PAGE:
2. Good luck. I’m 29, married but we live apart due to me having my nan and my husband having his mom to live with (No we can’t live together as 4 people. Imagine bringing a super religious woman into your life where you have to relinquish the control you have for cultural reasons etc). My dad lives on a canal boat and my sister is down the road. If my nan passes away I have no idea what will happen because if I have to move in with my mother in law and husband I’m going to jump off something. There’s ony certain foods I can eat due to intolerances (gastrointestinal problems) linked to autism, she’s indonesian and she will never understand autism, she happily tells me how people in indonesia share everything freely and I sit there on edge because it sounds like my biggest nightmare, I’d have to wake up at 5am or not get into a heaven I’m not bothered about getting into. I hope things work out that I’m financially independent and I’m hoping she goes home to her family that I know she wants to do, but I’m scared if I run out of excuses and end up cut off from the small world i already have or the money I currently have because that will be hobbies go bye bye. As well as the worry she will class any of those hobbies impure (haram). Even worse I don’t want children, don’t know if I can have children and worry what will happen if she finds out. She’s already cried over me being on the pill because she thinks my bleeding comes from god and thought I was sterile.
      I hope things work out for the best. I hope you discover the control and security you need in life and I hope your situation isn’t anything like mine.

      Like

  3. My daughter is 13 and was only diagnosed last year as high functioning autistic. We suspected she was autistic when she was two but was told she’s a girl she can’t possibly be autistic, she looks us in the eyes there is no way she’s autistic, she interacts with so she isn’t autistic.
    It was a relief to finally get the diagnosis but people still don’t believe she’s autistic including the school.
    Family and friends see her as only shy and a little quirky. The school insists she’s just a normal teen who is defiant and lazy.
    I wish people would understand that autism is a spectrum and it’s more than Rain Man, I also wish they could understand that boys and girls will present differently.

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  4. SWAN:Scottish Women’s Autism Network was established in 2012 to offer support to women and girls and their families and to raise levels of knowledge and understanding. We can be contacted via swan.scotland@gmail.com and have a Facebook page. Dr Catriona Stewart who is one of SWAN’s co-founders based her PhD research on girls with Asperger’s syndrome, is a member of the National Autism Project Autistic Advisors panel and on their Experts list and recently worked for Scottish Autism to help them develop an online resource for women and girls, the Right Click programme.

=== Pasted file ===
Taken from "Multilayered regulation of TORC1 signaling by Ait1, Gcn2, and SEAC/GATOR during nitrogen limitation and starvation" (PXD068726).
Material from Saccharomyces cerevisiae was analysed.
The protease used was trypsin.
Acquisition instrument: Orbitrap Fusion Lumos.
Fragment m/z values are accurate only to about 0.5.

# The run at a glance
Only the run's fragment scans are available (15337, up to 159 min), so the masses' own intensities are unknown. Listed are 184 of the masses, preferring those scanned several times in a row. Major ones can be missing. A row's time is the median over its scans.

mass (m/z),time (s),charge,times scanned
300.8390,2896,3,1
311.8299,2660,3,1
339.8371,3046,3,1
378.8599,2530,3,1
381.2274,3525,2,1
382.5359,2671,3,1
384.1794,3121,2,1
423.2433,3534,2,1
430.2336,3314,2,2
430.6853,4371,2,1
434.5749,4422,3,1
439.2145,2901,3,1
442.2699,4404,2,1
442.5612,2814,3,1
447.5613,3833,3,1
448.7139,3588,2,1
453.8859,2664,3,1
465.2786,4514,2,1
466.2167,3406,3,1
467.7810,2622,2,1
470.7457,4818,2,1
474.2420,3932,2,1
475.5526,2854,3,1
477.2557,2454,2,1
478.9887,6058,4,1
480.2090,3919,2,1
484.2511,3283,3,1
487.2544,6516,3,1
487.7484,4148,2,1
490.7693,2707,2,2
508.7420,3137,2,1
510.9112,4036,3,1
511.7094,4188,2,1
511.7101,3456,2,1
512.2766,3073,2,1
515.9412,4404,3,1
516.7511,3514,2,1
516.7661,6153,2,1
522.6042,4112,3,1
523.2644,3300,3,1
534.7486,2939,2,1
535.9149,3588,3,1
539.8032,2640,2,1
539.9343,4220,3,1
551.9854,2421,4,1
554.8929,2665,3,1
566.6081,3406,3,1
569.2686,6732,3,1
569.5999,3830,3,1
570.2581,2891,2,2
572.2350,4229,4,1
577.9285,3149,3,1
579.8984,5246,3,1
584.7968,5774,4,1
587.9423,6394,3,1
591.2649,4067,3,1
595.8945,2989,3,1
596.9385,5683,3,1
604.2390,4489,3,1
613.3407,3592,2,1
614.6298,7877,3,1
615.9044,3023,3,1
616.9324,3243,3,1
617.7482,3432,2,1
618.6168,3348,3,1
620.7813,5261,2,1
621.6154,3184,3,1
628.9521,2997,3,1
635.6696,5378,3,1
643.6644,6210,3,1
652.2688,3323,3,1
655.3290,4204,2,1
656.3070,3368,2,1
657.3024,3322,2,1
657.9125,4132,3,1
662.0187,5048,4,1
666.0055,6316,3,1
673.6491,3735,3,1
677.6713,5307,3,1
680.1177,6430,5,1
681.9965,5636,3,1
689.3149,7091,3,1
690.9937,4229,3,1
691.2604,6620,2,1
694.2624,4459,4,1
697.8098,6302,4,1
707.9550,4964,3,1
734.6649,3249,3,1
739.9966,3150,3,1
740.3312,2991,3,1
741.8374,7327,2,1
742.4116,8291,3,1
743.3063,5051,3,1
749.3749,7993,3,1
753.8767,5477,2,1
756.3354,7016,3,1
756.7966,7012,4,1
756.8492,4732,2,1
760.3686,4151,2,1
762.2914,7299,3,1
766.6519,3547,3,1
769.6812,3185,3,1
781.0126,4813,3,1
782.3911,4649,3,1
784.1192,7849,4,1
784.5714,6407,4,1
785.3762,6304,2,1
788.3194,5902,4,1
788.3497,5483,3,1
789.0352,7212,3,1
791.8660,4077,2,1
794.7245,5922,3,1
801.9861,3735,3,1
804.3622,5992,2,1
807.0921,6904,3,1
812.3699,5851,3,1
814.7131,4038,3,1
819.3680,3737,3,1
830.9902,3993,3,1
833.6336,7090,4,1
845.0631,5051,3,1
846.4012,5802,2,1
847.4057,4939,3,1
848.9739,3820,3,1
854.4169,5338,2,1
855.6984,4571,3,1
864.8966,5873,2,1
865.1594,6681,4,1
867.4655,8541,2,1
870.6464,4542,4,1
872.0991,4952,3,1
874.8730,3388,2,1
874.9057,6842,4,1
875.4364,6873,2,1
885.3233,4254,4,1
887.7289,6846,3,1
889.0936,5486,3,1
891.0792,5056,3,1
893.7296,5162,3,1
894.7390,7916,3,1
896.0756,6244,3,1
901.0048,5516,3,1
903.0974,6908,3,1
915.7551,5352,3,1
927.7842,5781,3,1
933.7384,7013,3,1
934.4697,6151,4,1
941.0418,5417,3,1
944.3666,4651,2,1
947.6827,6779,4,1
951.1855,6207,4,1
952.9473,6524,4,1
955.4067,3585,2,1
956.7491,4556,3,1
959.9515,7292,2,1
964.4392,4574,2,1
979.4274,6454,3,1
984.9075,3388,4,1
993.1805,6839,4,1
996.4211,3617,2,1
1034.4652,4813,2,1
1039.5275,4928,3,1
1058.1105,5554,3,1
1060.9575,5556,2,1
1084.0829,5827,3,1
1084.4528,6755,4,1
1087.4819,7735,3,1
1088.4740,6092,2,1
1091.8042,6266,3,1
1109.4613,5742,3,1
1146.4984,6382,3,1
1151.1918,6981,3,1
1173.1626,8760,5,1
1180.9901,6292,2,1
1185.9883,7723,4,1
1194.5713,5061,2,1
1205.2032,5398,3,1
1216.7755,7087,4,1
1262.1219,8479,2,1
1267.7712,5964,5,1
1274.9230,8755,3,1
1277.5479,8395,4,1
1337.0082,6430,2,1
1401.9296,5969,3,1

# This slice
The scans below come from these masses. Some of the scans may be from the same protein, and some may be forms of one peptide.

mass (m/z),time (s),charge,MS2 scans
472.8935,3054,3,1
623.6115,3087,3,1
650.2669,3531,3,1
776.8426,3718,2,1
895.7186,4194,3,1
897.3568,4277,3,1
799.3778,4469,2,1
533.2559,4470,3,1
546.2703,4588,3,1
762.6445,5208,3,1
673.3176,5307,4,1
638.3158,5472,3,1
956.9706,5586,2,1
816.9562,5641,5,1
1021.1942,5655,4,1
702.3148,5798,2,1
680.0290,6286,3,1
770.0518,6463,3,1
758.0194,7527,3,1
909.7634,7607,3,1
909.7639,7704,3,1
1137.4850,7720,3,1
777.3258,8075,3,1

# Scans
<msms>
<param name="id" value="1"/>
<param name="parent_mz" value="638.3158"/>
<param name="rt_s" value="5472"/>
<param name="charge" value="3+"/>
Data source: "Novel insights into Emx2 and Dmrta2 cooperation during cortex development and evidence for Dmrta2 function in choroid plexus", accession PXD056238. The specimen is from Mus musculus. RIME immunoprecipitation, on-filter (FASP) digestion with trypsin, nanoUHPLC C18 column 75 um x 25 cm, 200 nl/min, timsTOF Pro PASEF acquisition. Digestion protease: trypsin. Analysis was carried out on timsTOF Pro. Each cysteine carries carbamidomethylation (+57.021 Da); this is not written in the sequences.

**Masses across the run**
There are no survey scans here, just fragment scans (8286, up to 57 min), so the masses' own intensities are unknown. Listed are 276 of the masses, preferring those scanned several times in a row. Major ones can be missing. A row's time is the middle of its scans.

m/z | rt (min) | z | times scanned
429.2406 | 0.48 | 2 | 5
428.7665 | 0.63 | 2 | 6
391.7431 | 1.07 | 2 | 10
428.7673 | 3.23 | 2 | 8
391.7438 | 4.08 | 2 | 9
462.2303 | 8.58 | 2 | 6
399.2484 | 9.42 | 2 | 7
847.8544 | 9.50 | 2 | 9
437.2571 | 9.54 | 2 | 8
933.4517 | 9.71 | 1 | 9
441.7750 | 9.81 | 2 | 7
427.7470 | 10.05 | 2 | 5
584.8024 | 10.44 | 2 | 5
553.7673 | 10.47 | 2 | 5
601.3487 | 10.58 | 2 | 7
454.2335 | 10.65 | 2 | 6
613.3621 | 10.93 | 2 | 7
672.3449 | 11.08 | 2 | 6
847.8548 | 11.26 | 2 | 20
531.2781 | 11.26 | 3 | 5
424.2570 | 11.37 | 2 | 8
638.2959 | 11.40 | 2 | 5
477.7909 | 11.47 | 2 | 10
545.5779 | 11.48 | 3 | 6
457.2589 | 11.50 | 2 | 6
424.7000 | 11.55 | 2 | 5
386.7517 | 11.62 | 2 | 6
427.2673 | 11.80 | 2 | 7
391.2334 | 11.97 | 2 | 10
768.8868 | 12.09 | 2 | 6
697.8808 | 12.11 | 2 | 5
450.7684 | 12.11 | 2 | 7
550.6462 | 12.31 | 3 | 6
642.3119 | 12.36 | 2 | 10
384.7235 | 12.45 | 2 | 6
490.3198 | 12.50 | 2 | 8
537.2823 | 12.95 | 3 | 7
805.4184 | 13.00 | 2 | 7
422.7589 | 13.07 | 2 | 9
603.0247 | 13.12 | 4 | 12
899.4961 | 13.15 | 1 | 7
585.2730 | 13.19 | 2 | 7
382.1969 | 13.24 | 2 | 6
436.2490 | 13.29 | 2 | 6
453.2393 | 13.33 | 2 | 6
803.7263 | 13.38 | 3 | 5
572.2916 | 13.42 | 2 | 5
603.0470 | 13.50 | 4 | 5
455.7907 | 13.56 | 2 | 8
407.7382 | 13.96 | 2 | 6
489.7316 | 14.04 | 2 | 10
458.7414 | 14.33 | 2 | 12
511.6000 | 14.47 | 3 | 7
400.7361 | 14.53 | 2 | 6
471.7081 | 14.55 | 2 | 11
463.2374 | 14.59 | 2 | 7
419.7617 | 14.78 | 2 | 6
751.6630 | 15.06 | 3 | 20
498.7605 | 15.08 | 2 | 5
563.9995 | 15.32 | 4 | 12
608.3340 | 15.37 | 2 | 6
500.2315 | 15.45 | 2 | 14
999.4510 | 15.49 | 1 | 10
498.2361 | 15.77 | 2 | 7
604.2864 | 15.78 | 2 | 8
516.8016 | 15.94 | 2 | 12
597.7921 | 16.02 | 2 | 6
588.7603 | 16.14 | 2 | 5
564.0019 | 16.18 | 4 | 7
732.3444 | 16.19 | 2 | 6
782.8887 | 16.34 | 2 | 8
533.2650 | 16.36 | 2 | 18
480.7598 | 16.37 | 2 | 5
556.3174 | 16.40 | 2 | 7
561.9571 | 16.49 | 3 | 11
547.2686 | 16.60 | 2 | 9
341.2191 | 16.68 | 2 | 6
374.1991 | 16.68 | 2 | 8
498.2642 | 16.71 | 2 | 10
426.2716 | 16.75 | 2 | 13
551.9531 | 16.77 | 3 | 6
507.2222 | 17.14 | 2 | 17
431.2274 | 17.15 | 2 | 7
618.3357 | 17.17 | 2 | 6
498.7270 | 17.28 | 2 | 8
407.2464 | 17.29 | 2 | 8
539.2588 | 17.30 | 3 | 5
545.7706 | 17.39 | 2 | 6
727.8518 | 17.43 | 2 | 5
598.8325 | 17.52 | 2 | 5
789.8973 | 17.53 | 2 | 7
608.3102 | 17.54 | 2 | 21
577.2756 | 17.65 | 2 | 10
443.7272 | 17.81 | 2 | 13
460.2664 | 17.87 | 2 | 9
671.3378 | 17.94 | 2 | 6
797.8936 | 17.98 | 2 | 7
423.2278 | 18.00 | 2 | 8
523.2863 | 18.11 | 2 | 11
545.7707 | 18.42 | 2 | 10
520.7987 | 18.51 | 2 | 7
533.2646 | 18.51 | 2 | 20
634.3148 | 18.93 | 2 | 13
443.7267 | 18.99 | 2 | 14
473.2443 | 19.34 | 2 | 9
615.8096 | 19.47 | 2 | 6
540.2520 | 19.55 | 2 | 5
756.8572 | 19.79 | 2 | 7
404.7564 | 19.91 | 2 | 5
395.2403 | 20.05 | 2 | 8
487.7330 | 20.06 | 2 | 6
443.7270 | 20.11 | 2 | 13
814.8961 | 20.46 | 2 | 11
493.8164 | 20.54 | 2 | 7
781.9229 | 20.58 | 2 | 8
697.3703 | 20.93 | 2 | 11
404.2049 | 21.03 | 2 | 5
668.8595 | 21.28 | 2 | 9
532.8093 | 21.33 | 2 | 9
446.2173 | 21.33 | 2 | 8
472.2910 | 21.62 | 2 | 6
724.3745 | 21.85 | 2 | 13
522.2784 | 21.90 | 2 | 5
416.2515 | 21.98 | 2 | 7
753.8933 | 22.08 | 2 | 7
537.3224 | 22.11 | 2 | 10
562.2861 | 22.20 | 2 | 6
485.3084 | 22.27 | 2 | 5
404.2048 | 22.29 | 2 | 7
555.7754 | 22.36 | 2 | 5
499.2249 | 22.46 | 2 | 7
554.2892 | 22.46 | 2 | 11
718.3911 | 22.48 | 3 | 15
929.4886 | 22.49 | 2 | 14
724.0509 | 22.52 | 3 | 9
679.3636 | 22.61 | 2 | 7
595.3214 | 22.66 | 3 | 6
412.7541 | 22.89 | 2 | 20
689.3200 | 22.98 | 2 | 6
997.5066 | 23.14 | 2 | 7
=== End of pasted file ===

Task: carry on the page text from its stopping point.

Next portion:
Liked by 1 person

    1. I am honoured that you visited my blog and shared it on your group’s Facebook page! Please pass on my sincere thanks to Dr Stewart for the work she is doing with girls on the spectrum; after finally receiving my diagnosis after 30 years of living as a stranger in my own skin I am SO grateful for people who bring much needed awareness and knowledge to the grey area that is females with ASD. Please let me know if I can do anything to help you in your organisation; I volunteer my time and writing skills to several organisations that assist individuals with Autism and I will be happy to help in any way I can.

      Thank you
      Catherine

      Like

  5. It’s lovely to make contact and thank you so much for your offer; I hope we can keep in touch. Reading what I posted in your comments, it’s a bit self-publicising, isn’t it? So thank you for your kind reply. But I wanted you – and your readers – to know there is a network of women and practitioners ‘out there’ working in this area. It’s really encouraging that more women are writing, speaking, articulating in many ways – photography and art too – the experiences and perspectives of what has been for so long an almost invisible population. The Nasen leaflet ‘Flying under the Radar’ looks very useful, thanks for the link! We produced a couple of very short leaflets, just after SWAN started, from conversations among the women; the first is for health professionals and the other is tips for women on getting the most out of healthcare appointments. They can be accessed via our new website (in development!) at http://www.swanscotland.com. Links have also been published in the new Autism Toolkit launched by the Royal College of General Practitioners available at http://www.rcgp.org.uk/clinical-and-research/toolkits/asd-toolkit.aspx.

    Liked by 1 person

  6. Hi I have a 12 year old girl that has been under the mental health services from the age of 4 she has very hight level of anxiety and ocd witch is a very big problem in Ower life’s iv just had her refurd back as it is taking over Ower life’s thay say she was not asd but all the simtons are there would be nice to get some feedback and read reviews on outher people thank you so much karen Jacobs